On January 15th, CVS Pharmacy took a firm stand against photo alteration in their beauty image marketing materials by announcing significant changes to their material alteration policies.
For decades, the beauty landscape has been rife with ambiguity and riddled with false narratives. The digital alteration of models appearing in beauty campaigns has unfortunately become an industry standard and the mass distribution of these images has altered consumer perceptions of beauty.
By setting new standards for their marketing images, CVS has inserted themselves into an important social conversation about how the manipulation of beauty images can have lasting effects on body image and overall health.
According to Helena Foulkes, President of CVS Pharmacy and Executive Vice President of CVS Health,
“The connection between the propagation of unrealistic body images and negative health effects, especially in girls and young women, has been established. As a purpose-led company, we strive to do our best to assure all of the messages we are sending to our customers reflect our purpose of helping people on their path to better health.”
Distorting beauty images to fit false ‘feminine ideals’ feeds into the warped idea that women’s bodies have to meet certain criteria in order to receive validation. The unattainable sizes, shapes, and proportions promoted in these marketing materials are especially damaging to younger generations and the messages put forth by these images can lead to poor self image.
The push for less photoshop and more natural beauty comes gnawing at the heels of this mass misrepresentation and will continue to gain traction as consumer demand for more transparency grows.
Brands like Modcloth, Aerie, and Dove have already joined the fight against digital alterations and misrepresentation through the creation of refreshing campaigns that highlight unedited models of all shapes, shades, and styles.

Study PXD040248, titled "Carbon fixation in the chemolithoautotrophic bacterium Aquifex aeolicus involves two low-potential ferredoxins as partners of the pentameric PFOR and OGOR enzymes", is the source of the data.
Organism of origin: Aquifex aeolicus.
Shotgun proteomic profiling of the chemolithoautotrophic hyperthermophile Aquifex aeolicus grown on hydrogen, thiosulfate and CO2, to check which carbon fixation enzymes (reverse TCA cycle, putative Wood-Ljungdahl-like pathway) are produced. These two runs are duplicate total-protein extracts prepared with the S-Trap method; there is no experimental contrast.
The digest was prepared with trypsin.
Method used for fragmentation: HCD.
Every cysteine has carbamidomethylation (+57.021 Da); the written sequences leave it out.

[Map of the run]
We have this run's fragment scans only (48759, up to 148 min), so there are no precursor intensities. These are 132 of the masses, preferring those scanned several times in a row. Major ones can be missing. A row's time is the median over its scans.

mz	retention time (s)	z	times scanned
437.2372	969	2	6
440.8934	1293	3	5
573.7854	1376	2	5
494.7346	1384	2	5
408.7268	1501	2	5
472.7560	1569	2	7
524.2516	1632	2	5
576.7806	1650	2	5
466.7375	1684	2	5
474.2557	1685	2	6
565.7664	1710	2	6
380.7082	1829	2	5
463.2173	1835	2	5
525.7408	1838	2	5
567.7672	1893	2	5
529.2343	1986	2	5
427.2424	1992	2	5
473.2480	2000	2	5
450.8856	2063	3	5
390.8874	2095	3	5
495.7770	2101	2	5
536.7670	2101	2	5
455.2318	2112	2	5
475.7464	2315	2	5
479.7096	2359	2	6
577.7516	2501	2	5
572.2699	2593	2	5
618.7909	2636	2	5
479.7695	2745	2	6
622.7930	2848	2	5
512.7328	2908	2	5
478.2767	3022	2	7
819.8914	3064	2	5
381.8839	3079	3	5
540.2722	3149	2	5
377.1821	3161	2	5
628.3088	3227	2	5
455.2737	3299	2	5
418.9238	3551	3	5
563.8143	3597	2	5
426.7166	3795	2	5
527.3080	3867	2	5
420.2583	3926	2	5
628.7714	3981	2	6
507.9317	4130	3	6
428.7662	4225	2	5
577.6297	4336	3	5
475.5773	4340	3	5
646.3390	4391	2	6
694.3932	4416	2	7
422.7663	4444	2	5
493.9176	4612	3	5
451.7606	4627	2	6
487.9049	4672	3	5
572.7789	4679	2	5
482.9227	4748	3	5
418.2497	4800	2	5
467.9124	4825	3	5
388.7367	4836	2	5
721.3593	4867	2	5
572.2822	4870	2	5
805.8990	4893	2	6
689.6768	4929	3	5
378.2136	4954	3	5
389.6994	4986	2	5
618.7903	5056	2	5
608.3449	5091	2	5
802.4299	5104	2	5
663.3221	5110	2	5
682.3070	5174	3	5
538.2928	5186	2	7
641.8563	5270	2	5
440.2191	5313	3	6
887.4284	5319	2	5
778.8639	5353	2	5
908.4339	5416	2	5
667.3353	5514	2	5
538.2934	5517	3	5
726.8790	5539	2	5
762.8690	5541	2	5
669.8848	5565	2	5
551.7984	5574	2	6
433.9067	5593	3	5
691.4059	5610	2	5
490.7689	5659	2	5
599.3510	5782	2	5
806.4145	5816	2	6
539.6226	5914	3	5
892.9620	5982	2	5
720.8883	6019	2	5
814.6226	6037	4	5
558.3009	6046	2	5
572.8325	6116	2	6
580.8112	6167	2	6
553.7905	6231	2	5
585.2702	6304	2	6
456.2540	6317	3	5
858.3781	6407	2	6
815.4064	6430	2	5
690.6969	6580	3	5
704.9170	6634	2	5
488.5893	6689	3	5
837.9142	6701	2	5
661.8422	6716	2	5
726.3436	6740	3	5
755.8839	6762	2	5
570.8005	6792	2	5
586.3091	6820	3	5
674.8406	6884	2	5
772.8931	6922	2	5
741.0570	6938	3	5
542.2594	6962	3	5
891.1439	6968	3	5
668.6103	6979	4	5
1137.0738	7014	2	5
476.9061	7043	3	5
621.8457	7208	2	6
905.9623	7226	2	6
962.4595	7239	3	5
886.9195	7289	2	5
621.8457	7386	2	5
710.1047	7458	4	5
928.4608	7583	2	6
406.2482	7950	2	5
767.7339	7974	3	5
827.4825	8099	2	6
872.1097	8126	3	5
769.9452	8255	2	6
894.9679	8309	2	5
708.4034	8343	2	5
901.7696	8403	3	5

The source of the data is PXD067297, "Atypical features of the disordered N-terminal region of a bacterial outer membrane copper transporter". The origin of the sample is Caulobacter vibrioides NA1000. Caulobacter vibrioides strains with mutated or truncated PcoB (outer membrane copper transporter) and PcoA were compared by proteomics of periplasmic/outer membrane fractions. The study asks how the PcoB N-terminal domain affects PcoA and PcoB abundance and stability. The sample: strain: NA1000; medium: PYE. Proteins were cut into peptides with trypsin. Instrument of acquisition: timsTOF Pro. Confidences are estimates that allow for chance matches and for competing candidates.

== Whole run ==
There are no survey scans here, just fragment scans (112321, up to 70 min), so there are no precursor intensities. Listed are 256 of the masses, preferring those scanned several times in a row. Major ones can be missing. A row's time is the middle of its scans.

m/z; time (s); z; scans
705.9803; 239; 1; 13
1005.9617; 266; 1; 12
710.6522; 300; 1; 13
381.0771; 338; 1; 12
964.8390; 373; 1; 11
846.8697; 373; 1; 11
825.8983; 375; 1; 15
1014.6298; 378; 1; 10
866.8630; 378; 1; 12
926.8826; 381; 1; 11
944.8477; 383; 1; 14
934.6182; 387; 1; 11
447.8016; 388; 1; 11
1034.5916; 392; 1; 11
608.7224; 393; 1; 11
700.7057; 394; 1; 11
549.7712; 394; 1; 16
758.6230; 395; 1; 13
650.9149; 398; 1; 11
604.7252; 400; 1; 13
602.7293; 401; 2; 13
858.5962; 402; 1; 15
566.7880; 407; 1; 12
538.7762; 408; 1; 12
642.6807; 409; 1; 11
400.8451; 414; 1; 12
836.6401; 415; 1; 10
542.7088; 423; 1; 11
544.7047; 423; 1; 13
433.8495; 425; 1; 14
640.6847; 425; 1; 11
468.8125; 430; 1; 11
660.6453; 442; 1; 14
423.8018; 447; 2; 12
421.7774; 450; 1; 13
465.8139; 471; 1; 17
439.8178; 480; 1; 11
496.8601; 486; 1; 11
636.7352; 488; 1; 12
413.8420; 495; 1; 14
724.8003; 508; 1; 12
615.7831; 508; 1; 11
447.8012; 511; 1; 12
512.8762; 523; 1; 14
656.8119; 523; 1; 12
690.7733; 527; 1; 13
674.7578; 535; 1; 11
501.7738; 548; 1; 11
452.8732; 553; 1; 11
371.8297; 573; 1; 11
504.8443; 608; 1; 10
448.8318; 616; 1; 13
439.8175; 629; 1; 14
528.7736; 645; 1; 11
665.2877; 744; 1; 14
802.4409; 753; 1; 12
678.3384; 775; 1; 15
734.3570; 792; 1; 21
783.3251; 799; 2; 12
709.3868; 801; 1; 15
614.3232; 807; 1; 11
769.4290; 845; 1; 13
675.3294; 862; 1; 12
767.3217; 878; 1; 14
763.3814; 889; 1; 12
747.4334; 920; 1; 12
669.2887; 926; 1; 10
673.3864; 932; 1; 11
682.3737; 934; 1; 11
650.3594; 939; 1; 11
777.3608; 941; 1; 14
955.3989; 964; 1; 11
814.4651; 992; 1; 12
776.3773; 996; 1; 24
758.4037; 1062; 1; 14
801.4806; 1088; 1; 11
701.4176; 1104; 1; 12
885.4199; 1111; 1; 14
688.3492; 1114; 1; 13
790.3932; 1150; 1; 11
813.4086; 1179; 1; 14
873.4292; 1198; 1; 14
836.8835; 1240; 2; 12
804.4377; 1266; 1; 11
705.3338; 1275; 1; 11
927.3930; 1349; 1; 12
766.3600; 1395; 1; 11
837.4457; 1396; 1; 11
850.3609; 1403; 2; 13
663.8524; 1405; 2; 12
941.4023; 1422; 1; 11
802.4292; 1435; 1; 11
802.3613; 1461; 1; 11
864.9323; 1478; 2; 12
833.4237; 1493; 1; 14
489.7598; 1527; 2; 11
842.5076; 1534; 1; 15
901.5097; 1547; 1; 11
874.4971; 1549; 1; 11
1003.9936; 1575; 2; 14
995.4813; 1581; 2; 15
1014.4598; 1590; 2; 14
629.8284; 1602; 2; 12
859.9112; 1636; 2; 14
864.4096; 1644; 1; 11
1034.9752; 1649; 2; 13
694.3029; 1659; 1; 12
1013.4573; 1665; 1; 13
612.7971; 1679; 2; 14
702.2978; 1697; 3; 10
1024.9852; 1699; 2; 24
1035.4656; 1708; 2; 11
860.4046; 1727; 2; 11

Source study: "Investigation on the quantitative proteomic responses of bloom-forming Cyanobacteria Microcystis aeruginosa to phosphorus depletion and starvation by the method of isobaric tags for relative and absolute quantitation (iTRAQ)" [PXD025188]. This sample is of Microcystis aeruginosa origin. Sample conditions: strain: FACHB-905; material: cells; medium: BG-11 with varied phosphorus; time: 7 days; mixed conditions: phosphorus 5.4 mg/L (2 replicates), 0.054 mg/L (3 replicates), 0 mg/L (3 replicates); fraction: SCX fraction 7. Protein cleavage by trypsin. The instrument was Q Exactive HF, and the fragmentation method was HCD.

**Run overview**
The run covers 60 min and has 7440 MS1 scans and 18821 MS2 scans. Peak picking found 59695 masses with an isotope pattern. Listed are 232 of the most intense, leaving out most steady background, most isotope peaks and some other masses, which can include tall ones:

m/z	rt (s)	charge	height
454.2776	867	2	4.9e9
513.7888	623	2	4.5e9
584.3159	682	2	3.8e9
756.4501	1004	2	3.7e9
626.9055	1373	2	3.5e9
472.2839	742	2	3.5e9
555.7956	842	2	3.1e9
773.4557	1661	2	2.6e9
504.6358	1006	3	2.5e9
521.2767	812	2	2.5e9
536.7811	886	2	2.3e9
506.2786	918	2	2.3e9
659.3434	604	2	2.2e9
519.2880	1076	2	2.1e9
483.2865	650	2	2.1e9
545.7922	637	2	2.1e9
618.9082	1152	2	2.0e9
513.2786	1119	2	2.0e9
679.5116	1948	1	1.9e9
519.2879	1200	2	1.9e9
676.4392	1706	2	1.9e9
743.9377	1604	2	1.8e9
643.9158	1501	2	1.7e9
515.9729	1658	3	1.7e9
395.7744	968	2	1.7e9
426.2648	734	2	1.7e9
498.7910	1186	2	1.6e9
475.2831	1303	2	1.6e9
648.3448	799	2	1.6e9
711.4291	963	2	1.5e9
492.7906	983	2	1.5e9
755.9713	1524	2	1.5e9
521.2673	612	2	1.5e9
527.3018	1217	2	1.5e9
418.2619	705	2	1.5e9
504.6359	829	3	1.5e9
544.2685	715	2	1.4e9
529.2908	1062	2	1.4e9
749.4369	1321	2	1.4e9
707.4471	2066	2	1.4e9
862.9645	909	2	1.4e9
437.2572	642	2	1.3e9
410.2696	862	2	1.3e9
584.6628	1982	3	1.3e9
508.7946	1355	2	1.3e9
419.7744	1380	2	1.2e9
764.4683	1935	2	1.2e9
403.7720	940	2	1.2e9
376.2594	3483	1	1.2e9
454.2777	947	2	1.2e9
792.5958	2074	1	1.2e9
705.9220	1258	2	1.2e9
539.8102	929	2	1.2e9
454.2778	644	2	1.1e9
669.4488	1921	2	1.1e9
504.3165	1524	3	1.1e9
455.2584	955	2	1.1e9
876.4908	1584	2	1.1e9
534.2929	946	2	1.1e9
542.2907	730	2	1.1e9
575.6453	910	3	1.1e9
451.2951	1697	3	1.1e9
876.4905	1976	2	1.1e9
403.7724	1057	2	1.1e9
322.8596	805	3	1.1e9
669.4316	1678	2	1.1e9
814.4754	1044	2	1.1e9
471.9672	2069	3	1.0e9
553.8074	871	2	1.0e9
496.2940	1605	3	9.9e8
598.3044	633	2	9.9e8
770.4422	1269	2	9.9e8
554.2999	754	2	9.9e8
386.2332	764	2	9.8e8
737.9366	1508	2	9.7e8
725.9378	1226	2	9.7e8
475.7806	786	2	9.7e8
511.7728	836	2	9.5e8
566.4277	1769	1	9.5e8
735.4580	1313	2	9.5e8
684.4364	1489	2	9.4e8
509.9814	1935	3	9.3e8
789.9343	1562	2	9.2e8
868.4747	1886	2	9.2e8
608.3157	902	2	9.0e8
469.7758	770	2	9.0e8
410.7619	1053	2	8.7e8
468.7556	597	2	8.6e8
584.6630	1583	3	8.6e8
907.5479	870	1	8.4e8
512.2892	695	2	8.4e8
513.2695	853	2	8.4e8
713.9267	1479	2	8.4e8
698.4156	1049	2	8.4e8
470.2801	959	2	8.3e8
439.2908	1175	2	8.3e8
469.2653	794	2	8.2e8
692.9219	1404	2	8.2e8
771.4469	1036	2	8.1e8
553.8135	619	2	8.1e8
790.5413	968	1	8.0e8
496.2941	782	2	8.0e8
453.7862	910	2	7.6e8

Campaigns like ‘Aerie Real’ and ‘The Dove Campaign for Real Beauty’, as well as Modcloth’s signing of the Truth in Advertising Heroes Pledge have received largely positive consumer feedback. Because of this, more and more brands have started to make inclusivity and transparency a core part of their campaign strategy.
By joining the resistance and pushing back against digitally altered beauty images, CVS has set a clear path for larger corporations to follow.
As part of this new initiative, CVS will be rolling out the “CVS Beauty Mark,” a new watermark that will be placed on images not digitally altered. The “Beauty Mark” will allow customers to differentiate between ads that are digitally altered or not, paving the way for more transparency and authenticity.
According to a press release provided by CVS, the “CVS Beauty Mark” will be visible on marketing materials starting in 2018 and transparency for all beauty imagery in the CVS beauty supply section will be required by the end of 2020.
CVS states that, “We want our beauty aisle to be a place where our customers can always come to feel good, while representing and celebrating the authenticity and diversity of the communities we serve.”
CVS President Helena Foulkes also mentioned that the company had reached out to many of their beauty brand partners; urging them to work in unison to promote diversity and inclusivity and to play a larger role in redefining industry standards.
The fight against beauty image distortion is far from over but CVS’s new policies are indicative of a larger positive change in the beauty marketing industry. As we push forward, this change could hold some companies accountable and encourage others to go against the norm.